Vancouver health authority ends contract with private surgery centre over patient-pay issues

September 5, 2018

PAMELA FAYERMAN Updated: August 30, 2018

Vancouver Coastal Health is ending a contract with False Creek Healthcare Centre, and as of next week 115 surgeons and anesthesiologists with privileges at regional public hospitals won’t be able to use the operating rooms at the Vancouver clinic.

Dr. Dean Chittock

Dr. Dean Chittock

A memo to medical staff from a vice-president of Vancouver Coastal Health, Dr. Dean Chittock, said the health authority “made the decision to repatriate False Creek surgical activity back to the health authorities effective Tuesday, September 4, 2018.”

The change comes a month before new legislation comes into effect imposing harsh penalties on private clinics and physicians where medically necessary services are paid for directly by patients seeking faster treatment. Private clinics have gone to court seeking an injunction to block the bill that will be effective as of Oct. 1. There are dozens of private surgery clinics in B.C. which have always offered three streams of patient service — publicly funded (through health authority contracts), privately funded for expedited service and third-party treatment for agencies like WorkSafeBC and certain patients covered by federal government agencies.

For a few decades, health authorities have been contracting out day surgery cases to private clinics because of over-capacity problems causing long delays in non-emergency, non-urgent surgeries. Last year, Vancouver Coastal Health paid False Creek clinic $1.9 million for a range of operations or other treatments on patients who would otherwise have to wait many months or even years for procedures like hernia repairs. The year before, the private clinic received just under $1 million. In the past three years, Vancouver Coastal Health has contracted with the False Creek clinic for about 3,400 cases.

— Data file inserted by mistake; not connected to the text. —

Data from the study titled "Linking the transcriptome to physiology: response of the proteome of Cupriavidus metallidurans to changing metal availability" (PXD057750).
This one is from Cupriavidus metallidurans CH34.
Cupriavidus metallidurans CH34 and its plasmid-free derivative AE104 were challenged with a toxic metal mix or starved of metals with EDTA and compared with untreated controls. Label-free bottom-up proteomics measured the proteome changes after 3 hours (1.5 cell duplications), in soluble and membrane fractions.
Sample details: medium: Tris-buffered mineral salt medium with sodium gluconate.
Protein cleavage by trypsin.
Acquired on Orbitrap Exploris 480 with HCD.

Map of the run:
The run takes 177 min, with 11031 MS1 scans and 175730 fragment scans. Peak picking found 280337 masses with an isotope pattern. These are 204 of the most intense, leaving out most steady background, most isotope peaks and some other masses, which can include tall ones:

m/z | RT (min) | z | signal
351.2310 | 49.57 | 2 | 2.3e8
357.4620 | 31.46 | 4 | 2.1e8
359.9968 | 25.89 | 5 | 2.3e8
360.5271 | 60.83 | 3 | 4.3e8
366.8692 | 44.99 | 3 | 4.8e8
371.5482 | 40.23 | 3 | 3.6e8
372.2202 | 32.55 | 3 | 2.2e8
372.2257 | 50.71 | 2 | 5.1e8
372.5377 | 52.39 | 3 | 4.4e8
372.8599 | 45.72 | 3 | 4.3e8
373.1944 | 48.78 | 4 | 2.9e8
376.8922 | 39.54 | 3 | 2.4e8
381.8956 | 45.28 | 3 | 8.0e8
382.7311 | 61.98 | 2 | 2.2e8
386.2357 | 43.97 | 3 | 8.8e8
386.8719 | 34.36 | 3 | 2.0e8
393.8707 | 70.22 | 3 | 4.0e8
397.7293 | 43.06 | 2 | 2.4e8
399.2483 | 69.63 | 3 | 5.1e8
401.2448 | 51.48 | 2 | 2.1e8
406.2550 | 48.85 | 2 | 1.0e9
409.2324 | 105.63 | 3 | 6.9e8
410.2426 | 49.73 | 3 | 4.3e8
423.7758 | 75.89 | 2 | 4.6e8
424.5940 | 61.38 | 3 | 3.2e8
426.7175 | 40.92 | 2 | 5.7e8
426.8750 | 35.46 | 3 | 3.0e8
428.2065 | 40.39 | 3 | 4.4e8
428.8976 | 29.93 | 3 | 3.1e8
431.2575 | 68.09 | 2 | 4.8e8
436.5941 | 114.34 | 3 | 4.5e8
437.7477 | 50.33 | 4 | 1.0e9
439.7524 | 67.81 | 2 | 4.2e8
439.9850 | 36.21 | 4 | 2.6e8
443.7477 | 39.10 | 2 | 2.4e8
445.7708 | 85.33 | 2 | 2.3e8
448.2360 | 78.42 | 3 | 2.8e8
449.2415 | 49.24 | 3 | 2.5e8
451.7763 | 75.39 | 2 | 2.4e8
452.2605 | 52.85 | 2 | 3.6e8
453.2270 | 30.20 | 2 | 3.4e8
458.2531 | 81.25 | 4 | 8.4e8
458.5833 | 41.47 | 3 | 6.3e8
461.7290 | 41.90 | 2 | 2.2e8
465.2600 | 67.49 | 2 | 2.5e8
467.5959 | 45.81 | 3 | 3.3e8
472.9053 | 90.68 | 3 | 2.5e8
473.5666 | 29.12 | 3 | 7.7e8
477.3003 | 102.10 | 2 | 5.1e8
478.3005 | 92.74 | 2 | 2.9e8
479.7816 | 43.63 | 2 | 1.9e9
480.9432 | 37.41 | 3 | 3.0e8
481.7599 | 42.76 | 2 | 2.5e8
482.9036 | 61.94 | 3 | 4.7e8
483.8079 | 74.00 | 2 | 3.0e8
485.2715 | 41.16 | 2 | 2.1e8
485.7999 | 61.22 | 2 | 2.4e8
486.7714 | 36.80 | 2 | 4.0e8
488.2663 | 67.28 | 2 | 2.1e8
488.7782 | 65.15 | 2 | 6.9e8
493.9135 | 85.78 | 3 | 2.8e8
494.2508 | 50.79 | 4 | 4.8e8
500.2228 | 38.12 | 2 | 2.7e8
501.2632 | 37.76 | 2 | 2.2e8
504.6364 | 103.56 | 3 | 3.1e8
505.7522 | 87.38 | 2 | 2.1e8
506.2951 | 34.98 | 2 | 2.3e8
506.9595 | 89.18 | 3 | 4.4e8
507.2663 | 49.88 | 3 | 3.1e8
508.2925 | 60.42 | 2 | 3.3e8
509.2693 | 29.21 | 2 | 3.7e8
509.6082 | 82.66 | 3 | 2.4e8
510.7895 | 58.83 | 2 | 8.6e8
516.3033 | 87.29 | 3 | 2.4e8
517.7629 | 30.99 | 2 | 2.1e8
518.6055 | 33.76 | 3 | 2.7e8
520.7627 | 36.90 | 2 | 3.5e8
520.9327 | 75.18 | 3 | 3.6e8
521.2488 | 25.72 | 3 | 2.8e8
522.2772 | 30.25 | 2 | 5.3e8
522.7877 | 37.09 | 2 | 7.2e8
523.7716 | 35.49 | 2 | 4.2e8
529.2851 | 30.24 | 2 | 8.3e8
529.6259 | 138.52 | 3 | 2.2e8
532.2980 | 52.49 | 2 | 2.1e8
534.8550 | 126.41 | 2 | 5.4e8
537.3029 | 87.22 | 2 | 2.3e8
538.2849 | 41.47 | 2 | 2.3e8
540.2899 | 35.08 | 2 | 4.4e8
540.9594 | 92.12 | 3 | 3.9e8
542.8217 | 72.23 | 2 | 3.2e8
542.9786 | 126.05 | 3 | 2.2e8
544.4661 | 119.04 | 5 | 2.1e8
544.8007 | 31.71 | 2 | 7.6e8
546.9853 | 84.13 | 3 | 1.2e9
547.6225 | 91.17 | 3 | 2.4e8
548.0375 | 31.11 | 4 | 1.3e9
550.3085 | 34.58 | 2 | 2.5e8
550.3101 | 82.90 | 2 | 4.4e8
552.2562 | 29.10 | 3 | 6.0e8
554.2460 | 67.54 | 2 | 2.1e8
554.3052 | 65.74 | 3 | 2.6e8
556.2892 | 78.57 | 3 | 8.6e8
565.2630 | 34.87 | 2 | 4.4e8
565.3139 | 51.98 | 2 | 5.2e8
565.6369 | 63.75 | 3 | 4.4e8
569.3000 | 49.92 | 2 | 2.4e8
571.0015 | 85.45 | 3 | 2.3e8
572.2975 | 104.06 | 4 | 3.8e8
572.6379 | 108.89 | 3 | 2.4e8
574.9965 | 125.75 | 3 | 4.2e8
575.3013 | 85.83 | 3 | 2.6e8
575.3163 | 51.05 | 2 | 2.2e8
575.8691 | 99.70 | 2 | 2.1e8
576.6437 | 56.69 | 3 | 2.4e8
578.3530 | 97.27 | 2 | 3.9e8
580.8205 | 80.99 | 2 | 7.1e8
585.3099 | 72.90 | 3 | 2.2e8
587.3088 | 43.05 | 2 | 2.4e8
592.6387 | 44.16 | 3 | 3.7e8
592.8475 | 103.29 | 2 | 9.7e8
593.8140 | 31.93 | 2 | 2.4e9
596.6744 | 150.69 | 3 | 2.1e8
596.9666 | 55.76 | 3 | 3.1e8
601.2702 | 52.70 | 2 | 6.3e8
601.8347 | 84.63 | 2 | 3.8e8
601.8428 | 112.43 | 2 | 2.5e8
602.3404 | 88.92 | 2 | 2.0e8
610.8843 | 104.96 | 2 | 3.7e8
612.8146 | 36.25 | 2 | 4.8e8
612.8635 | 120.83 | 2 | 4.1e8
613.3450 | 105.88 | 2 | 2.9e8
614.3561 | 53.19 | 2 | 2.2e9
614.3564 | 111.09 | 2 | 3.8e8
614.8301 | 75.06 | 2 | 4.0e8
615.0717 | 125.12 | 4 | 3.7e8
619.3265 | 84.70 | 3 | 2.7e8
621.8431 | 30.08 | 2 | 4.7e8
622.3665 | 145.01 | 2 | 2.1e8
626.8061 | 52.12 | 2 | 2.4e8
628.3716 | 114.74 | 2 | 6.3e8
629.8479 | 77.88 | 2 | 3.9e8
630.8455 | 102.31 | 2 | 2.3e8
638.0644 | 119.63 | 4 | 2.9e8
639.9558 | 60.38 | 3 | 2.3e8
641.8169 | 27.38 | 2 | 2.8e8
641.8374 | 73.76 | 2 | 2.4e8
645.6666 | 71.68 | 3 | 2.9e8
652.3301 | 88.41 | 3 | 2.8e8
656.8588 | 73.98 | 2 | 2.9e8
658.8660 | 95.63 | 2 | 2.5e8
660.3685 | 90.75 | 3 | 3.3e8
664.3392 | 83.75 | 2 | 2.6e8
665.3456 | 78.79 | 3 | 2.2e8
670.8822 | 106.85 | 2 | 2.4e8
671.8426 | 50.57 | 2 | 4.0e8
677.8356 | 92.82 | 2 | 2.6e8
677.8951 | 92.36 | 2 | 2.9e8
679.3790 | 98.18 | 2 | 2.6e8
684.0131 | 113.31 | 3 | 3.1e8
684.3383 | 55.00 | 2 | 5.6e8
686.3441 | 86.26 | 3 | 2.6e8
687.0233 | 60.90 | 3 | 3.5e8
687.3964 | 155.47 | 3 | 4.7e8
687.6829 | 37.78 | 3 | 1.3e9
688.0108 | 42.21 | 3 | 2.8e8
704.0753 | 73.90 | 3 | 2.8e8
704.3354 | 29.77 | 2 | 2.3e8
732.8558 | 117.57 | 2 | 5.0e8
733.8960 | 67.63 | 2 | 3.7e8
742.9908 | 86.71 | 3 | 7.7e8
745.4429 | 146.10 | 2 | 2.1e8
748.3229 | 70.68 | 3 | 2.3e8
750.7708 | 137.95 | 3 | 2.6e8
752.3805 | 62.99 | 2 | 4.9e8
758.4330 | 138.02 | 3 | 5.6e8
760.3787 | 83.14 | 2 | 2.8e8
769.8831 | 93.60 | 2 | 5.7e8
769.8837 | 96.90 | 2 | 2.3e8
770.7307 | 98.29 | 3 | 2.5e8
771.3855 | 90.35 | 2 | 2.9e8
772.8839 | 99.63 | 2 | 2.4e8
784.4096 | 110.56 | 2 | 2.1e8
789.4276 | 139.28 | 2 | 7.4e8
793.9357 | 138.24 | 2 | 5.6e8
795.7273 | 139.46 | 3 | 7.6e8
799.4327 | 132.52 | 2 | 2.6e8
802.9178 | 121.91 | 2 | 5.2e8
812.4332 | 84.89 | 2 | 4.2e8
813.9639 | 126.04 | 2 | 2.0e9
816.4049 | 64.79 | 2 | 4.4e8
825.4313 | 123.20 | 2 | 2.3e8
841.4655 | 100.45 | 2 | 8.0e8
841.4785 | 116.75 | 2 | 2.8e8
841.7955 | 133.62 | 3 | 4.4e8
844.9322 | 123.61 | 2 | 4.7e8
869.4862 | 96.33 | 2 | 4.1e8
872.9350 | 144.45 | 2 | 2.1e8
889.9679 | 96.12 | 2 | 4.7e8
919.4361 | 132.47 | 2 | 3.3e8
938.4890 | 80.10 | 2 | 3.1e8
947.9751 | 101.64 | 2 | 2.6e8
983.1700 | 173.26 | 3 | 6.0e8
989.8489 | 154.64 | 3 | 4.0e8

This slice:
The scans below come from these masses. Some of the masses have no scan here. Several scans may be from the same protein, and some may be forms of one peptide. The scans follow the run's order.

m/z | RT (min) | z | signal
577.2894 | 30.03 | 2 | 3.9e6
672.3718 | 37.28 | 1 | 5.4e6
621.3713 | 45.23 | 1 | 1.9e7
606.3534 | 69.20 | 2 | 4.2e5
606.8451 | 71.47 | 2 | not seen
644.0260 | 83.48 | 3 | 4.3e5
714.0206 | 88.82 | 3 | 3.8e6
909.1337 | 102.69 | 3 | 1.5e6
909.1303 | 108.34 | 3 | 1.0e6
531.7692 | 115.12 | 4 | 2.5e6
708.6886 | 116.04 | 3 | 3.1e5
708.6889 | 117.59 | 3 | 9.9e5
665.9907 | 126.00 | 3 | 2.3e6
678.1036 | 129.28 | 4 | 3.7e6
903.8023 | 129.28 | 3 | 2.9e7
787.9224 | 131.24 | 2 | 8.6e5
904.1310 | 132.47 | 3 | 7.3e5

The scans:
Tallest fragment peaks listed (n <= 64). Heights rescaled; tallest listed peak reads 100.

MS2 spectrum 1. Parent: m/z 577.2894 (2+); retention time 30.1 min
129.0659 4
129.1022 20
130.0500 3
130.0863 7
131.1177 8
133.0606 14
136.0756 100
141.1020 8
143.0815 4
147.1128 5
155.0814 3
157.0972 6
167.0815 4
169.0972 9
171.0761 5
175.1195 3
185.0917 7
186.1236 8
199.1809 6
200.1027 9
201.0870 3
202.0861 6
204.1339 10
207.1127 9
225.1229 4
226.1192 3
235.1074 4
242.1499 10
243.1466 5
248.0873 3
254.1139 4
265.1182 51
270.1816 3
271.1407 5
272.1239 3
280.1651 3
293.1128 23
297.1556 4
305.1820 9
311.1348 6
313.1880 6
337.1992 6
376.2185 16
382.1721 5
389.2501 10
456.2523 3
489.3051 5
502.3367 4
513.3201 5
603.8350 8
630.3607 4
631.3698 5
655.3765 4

Read more »

A new physician for Princeton

September 1, 2018

Version 2

Dr. Marlin Samuels will be the newest member to the Cascade Medical team. Originally from Paarl in the Western Cape of South Africa, he completed his medical degree at the University of Stellenbosch. Dr. Samuels has experience in rural family medicine and emergency medicine with special interest in internal medicine and infectious disease. Dr. Samuels is an adventurer having worked onboard cruise ships prior to relocating to Canada. He was attracted to Princeton by the surrounding nature and abundance of outdoor activities in the area as well as Princeton’s reputation as an exceptionally kind, caring and welcoming community for new doctors. Dr. Samuels has recently completed the Spring intake of the Practice Ready Assessment Program of BC and will be providing a 3 year return of service in Princeton beginning in late August. We hope that you will warmly welcome Dr. Samuels to our community. 

To get on the waitlist for a family doctor, please stop in at Cascade Medical Centre and fill out our Request for Attachment form and return it to the clinic at your earliest convenience, you can also find a copy on our website at www.cascadeclinic.ca.